More than a year into the global pandemic, germaphobes have become normalized. While the chances of contracting the coronavirus from a surface are quite low – transmission is typically airborne – many consumers still feel safer by continually cleaning their homes and wiping down everything they bring inside, including groceries, deliveries, and mail.
The cleanliness obsession has fueled a surge in sales for major cleaning product manufacturers such as Lysol and Clorox; in fact, Lysol recently posted record-breaking annual sales thanks to the pandemic. Marketing teams have also seized the opportunity to address consumers’ concerns about the outbreak. Lysol, for example, which has always stressed that it kills 99.9% of viruses and bacteria, has made sure to push out the messaging that it’s EPA-approved to protect against the coronavirus.
Lysol and other cleaning companies have deliberately taken on the role of educator amidst the pandemic. S.C. Johnson, for example, which makes stain remover Shout and bathroom cleaner Scrubbing Bubbles, decided to team with Sesame Street’s Elmo to produce a series of videos about hygiene. And in partnership with the Cleveland Clinic and CDC Foundation, Clorox has launched the Safer Today Alliance, which aims to offer guidance on health and safety as shoppers return to public places.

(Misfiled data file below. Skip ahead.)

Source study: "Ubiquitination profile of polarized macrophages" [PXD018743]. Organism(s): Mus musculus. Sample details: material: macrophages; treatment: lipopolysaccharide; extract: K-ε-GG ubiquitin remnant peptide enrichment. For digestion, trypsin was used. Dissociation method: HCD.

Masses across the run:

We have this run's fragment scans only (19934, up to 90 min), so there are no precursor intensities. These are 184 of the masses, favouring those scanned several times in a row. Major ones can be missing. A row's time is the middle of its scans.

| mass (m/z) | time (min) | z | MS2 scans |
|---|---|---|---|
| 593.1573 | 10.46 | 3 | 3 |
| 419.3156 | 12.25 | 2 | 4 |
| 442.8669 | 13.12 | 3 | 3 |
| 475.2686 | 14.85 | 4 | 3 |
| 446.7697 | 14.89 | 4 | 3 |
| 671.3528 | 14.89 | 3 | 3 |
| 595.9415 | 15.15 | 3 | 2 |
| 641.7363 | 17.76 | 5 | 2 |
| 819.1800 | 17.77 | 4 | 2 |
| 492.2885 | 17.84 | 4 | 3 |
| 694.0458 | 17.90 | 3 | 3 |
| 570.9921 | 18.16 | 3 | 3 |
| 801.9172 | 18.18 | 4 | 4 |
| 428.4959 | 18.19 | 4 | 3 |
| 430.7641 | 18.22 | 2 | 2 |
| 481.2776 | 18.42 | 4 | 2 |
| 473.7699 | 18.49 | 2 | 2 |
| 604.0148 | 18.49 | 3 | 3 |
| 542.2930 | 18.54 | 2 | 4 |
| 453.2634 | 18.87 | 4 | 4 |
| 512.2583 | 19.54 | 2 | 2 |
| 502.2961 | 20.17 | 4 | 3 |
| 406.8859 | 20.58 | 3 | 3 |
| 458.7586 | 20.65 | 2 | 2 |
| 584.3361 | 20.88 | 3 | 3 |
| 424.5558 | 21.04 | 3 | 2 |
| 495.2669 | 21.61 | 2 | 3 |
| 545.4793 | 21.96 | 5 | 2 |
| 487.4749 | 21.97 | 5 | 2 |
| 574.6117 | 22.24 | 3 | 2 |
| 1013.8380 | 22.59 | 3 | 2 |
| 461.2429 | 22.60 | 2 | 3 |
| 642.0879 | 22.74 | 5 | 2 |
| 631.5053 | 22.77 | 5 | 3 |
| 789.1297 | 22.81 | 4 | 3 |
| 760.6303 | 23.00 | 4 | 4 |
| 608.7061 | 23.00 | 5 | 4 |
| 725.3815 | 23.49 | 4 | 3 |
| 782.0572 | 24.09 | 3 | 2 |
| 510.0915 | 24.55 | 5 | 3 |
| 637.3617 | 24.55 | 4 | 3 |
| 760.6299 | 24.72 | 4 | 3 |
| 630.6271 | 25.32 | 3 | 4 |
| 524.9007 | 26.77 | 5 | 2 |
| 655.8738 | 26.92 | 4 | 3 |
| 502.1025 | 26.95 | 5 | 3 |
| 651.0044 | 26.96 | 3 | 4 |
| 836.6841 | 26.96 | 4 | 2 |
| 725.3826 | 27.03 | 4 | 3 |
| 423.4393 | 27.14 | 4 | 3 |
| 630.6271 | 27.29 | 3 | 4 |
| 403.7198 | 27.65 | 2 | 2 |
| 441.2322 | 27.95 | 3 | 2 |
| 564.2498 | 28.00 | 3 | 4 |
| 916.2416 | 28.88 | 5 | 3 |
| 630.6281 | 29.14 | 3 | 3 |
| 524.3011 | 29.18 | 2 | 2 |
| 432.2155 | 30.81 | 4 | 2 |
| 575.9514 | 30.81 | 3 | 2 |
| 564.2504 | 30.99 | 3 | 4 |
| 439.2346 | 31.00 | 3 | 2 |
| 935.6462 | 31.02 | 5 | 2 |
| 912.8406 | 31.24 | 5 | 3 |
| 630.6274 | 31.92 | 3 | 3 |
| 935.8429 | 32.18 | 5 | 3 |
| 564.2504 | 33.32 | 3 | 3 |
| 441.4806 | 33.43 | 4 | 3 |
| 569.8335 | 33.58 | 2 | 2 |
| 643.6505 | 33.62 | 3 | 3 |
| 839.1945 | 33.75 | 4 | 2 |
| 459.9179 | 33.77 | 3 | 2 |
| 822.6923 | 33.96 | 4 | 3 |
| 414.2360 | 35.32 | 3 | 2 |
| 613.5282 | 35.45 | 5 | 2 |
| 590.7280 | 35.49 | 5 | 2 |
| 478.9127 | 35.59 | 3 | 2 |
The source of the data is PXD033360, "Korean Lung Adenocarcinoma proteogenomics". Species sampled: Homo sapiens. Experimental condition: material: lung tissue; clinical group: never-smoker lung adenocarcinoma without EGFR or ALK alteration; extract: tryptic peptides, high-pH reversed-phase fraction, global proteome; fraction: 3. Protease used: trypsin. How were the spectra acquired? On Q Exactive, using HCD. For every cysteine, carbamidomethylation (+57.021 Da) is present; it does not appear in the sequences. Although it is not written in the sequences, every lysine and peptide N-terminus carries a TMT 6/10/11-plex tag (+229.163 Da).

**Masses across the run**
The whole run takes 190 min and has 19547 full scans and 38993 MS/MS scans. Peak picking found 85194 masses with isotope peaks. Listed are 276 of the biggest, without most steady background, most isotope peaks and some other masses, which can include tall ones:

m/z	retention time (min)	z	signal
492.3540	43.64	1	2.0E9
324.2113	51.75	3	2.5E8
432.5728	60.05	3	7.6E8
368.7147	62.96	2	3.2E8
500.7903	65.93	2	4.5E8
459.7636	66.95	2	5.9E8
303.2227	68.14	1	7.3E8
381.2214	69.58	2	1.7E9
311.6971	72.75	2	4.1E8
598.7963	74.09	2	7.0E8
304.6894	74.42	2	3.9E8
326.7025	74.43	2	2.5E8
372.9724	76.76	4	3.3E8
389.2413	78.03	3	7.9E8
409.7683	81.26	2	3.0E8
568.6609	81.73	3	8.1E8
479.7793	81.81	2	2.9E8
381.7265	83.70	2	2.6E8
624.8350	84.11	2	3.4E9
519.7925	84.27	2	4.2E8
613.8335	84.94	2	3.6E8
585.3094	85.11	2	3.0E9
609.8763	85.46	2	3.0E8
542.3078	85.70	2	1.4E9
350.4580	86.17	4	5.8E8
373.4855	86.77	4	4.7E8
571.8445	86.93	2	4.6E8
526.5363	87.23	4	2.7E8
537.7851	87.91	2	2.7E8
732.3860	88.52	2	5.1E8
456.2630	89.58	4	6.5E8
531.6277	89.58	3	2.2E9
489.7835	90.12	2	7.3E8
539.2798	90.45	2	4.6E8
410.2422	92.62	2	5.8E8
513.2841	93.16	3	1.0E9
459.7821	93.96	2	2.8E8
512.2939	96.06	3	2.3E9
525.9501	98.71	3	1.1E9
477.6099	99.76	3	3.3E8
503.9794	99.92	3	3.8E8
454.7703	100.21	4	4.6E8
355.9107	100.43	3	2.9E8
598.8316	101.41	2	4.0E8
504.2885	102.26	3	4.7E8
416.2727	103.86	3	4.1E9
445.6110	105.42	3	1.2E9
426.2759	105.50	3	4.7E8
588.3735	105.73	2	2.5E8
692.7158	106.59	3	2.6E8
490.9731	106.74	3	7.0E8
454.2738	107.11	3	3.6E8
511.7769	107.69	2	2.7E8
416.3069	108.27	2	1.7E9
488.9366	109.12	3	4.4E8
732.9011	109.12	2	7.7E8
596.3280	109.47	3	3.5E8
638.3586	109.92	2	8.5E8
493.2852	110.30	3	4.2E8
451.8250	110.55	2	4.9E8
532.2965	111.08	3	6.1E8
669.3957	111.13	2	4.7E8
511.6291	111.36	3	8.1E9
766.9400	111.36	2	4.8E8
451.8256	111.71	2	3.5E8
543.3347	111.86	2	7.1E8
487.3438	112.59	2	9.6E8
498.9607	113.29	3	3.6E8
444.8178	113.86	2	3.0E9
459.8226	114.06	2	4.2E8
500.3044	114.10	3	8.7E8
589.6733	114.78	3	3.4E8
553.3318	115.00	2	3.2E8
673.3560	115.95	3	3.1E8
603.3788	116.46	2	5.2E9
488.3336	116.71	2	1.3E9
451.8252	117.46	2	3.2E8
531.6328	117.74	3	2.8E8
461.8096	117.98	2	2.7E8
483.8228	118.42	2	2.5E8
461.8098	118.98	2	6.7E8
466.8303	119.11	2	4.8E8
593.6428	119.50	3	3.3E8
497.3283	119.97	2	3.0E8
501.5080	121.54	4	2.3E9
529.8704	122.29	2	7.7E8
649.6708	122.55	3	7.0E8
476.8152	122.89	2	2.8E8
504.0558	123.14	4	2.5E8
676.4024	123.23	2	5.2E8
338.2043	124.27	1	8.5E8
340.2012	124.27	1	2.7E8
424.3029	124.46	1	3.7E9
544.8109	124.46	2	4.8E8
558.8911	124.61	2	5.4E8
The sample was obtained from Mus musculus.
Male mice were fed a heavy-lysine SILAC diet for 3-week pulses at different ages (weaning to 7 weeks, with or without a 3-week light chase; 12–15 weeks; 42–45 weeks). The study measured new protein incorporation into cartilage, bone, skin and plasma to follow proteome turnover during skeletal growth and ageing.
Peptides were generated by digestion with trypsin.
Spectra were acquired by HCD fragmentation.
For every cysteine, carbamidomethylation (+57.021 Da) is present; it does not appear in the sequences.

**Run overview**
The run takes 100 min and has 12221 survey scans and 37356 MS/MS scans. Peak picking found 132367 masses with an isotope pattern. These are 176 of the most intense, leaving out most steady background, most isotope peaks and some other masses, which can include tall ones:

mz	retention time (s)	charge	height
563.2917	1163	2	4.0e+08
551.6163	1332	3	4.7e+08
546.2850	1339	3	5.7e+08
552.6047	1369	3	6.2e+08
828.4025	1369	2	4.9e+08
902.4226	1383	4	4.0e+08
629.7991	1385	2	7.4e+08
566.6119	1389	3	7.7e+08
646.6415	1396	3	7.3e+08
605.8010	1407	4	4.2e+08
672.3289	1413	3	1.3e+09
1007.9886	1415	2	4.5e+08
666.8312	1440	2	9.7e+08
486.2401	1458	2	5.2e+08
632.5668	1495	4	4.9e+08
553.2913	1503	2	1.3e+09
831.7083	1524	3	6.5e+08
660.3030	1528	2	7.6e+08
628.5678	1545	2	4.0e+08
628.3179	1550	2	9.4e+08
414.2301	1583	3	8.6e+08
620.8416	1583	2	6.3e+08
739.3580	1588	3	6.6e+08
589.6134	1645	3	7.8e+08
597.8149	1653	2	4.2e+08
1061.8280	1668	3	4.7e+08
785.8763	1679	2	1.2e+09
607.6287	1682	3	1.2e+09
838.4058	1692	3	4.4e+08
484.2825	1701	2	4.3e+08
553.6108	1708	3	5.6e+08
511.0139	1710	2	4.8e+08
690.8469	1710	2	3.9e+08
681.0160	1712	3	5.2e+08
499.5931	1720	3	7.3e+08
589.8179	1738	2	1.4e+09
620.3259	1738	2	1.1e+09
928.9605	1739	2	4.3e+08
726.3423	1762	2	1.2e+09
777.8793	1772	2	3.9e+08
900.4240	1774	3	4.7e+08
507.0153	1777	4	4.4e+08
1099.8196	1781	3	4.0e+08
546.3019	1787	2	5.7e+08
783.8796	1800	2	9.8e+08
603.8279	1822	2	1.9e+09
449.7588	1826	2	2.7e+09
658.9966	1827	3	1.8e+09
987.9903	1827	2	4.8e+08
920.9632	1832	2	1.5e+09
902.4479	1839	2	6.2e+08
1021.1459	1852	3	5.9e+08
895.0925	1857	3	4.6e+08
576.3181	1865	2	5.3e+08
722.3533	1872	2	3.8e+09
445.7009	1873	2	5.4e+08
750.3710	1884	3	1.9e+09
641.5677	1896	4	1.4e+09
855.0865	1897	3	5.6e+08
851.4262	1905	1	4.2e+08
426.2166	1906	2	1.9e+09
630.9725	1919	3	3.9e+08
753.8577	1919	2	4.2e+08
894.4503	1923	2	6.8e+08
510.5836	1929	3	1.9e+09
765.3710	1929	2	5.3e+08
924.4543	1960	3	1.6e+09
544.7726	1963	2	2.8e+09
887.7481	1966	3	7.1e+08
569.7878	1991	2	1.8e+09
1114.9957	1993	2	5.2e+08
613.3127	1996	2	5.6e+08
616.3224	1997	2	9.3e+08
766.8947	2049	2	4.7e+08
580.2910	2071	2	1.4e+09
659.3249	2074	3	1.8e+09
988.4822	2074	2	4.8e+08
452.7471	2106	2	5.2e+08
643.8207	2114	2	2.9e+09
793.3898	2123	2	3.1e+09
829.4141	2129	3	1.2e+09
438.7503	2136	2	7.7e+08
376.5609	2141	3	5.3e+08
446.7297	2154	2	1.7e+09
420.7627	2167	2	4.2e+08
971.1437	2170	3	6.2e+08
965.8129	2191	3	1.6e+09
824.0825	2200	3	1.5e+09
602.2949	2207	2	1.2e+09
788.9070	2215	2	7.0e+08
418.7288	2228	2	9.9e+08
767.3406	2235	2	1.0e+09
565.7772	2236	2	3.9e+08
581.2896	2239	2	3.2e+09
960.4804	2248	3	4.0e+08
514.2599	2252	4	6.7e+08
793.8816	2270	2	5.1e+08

According to Interpret’s New Media Measure®, US consumers consistently increased their online purchases of cleaning products throughout 2020, rising from 22% in the first quarter to 35% by the end of the year, representing growth of over 50% during the 12-month period. However, as vaccines continue to be distributed and life slowly returns to normal, there is some concern at major cleaning corporations about whether the sales momentum can be sustained.
A year ago, during a call with analysts, Jon Moeller, Procter & Gamble’s COO and CFO, commented that consumer behavior and attitudes toward cleaning products and hygiene was “forever altered.” More recently, Clorox CEO Linda Rendle told CNBC, “People are adopting cleaning as more of a thing around safety and wellness, not just a chore.” Time (and balance sheets) will tell us if they’re right.